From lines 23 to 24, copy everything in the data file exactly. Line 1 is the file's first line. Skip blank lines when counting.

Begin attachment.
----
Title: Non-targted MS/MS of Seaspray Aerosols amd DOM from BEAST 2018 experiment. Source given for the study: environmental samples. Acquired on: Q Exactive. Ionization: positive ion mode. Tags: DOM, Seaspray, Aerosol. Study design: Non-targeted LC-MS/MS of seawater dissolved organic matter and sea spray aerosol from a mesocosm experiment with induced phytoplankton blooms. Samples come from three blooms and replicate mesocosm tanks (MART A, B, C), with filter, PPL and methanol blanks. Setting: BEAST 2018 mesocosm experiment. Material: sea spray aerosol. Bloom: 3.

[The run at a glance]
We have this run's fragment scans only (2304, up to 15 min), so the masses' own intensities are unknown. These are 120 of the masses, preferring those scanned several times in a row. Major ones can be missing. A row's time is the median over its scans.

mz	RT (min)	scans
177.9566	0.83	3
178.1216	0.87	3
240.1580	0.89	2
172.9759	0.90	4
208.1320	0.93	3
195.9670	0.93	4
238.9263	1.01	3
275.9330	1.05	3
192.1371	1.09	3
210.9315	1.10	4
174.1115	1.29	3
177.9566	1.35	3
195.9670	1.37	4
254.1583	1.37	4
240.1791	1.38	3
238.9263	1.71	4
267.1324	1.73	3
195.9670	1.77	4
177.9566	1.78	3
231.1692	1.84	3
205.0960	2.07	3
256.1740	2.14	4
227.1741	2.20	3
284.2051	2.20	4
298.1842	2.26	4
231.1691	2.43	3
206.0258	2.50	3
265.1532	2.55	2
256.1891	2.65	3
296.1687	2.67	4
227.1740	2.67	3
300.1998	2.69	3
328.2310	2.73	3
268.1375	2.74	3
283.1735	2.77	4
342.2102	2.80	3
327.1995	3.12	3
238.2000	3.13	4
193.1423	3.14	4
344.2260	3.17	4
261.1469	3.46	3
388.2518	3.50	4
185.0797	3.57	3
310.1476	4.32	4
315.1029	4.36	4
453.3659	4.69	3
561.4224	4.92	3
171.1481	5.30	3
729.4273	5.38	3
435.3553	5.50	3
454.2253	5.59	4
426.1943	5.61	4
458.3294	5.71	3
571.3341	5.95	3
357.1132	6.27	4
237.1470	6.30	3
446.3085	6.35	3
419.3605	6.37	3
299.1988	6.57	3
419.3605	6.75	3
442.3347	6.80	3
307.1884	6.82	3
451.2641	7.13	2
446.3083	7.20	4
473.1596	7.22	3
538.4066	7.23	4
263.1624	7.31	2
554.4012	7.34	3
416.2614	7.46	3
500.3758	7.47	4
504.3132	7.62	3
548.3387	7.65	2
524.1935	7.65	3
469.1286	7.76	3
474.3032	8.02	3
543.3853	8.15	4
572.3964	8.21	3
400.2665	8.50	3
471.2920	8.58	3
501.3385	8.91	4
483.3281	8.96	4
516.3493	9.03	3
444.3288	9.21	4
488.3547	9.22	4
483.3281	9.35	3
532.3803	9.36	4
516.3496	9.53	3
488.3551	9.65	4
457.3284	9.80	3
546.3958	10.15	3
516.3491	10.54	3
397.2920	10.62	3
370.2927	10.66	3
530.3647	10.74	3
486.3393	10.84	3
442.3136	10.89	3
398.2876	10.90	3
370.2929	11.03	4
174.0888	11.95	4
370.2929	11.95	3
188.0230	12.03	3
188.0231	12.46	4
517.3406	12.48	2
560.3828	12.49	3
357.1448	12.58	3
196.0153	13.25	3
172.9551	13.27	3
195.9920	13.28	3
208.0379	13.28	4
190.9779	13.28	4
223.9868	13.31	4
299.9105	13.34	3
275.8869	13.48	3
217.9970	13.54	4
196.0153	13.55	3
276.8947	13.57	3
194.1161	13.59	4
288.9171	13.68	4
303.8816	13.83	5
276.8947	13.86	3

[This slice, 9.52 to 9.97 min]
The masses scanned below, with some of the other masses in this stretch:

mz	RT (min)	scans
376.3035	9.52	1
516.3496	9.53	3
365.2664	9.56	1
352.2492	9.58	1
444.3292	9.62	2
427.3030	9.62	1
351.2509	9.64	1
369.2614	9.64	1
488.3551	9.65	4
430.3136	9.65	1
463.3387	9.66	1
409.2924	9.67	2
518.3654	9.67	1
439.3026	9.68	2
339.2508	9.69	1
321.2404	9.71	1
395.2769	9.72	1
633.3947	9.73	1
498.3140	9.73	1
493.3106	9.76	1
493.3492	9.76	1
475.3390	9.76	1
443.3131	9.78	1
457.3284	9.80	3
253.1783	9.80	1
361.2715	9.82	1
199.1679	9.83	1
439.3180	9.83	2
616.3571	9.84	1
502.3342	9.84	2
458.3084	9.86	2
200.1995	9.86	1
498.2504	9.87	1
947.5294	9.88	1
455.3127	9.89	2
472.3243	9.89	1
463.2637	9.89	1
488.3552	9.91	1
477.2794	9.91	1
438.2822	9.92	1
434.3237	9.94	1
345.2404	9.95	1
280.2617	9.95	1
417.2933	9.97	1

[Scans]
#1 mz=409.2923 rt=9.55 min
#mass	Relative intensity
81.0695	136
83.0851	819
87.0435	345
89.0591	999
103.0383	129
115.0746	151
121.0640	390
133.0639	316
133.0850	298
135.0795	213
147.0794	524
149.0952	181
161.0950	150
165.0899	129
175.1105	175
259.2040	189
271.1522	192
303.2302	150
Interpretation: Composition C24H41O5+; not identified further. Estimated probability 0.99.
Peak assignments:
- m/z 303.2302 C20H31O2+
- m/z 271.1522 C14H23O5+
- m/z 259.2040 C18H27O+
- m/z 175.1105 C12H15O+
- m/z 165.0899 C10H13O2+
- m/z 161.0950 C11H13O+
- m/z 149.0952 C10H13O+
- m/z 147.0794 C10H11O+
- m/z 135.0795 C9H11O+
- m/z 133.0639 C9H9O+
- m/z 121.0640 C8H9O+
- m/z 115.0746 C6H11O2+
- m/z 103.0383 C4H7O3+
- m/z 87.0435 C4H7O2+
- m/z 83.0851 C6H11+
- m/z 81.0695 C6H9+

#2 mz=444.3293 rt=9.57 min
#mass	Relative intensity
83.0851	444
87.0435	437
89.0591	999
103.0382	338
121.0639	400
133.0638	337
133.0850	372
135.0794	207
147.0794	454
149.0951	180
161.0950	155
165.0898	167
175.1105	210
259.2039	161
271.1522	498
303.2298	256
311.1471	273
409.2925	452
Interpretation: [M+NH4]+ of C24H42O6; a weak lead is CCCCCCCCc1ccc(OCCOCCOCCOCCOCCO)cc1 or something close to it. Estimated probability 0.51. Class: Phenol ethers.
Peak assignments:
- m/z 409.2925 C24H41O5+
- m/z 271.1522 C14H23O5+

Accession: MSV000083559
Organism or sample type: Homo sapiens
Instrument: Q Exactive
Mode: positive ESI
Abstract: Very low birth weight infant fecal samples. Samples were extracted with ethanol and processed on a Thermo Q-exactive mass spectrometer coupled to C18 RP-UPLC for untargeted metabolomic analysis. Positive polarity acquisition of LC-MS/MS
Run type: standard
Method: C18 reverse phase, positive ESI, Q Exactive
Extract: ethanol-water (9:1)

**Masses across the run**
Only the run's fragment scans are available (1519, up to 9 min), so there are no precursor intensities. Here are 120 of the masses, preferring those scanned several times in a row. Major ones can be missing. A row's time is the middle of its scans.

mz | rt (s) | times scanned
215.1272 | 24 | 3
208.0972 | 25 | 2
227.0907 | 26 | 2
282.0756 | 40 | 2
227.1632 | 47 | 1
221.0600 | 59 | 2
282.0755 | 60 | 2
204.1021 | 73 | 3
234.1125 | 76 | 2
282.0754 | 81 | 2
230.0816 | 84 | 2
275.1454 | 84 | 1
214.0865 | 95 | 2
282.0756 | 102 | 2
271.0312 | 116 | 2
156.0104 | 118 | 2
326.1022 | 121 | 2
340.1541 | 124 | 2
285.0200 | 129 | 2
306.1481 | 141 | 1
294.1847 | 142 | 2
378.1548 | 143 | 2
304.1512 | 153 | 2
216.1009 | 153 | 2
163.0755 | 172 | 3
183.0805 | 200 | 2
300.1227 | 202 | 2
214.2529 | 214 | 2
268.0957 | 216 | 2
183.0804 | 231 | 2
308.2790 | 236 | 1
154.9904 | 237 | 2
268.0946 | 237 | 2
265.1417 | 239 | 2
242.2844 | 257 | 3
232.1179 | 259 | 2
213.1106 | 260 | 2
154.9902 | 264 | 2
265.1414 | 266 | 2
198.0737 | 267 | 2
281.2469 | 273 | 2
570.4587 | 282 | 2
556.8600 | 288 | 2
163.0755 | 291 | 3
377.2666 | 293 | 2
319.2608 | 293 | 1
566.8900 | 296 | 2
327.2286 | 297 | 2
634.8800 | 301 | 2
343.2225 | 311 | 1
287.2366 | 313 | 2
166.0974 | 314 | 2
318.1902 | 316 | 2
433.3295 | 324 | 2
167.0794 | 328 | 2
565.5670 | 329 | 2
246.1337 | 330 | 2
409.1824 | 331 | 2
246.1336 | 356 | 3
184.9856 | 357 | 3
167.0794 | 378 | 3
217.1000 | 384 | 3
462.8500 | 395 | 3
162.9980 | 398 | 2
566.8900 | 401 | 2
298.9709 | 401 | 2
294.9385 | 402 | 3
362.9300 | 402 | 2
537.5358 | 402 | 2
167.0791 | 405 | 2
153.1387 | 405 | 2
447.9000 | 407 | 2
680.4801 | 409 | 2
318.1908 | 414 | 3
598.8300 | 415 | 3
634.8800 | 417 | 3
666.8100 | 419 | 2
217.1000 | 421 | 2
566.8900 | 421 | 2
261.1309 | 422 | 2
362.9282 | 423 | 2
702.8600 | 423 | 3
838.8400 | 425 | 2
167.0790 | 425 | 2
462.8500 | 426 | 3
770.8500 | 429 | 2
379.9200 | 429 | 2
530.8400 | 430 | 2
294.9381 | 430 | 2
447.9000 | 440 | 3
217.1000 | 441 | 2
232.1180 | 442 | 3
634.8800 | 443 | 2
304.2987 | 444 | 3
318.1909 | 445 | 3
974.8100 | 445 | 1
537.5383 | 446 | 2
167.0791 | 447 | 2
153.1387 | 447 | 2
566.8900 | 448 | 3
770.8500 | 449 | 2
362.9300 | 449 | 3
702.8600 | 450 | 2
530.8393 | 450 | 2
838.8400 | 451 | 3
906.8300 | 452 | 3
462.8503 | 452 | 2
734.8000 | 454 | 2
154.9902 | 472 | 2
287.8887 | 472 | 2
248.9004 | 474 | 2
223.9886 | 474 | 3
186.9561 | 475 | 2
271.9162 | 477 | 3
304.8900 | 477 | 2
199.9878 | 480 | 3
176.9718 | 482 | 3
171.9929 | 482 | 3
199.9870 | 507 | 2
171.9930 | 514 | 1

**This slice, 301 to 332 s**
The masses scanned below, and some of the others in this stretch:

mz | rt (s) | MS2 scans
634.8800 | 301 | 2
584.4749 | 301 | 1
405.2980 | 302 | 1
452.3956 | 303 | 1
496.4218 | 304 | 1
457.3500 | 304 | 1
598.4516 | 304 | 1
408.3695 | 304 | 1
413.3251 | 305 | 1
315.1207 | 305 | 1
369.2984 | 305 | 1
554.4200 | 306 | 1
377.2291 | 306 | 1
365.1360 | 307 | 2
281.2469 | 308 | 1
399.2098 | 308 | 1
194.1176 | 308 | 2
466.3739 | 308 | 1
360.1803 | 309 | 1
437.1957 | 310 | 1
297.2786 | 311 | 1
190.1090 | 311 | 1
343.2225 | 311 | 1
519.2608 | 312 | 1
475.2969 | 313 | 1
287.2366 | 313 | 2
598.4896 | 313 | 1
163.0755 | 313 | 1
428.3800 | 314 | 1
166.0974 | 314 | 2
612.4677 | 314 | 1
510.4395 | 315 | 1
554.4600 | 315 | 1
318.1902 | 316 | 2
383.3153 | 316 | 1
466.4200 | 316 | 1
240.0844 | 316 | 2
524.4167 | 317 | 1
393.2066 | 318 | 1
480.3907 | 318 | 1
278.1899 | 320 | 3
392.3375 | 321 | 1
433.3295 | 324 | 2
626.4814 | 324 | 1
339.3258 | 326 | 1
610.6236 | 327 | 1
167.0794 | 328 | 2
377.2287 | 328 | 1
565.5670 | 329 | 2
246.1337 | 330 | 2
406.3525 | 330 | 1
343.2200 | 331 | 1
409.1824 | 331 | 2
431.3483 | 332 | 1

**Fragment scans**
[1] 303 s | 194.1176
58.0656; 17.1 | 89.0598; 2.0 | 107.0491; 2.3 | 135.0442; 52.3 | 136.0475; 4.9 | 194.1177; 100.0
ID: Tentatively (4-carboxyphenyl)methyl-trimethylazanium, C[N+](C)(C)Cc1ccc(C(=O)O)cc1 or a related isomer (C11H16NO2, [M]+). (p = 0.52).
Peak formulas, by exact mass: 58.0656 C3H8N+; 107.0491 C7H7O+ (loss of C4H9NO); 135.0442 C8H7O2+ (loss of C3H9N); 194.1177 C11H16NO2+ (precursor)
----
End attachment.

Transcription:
177.9566	1.78	3
231.1692	1.84	3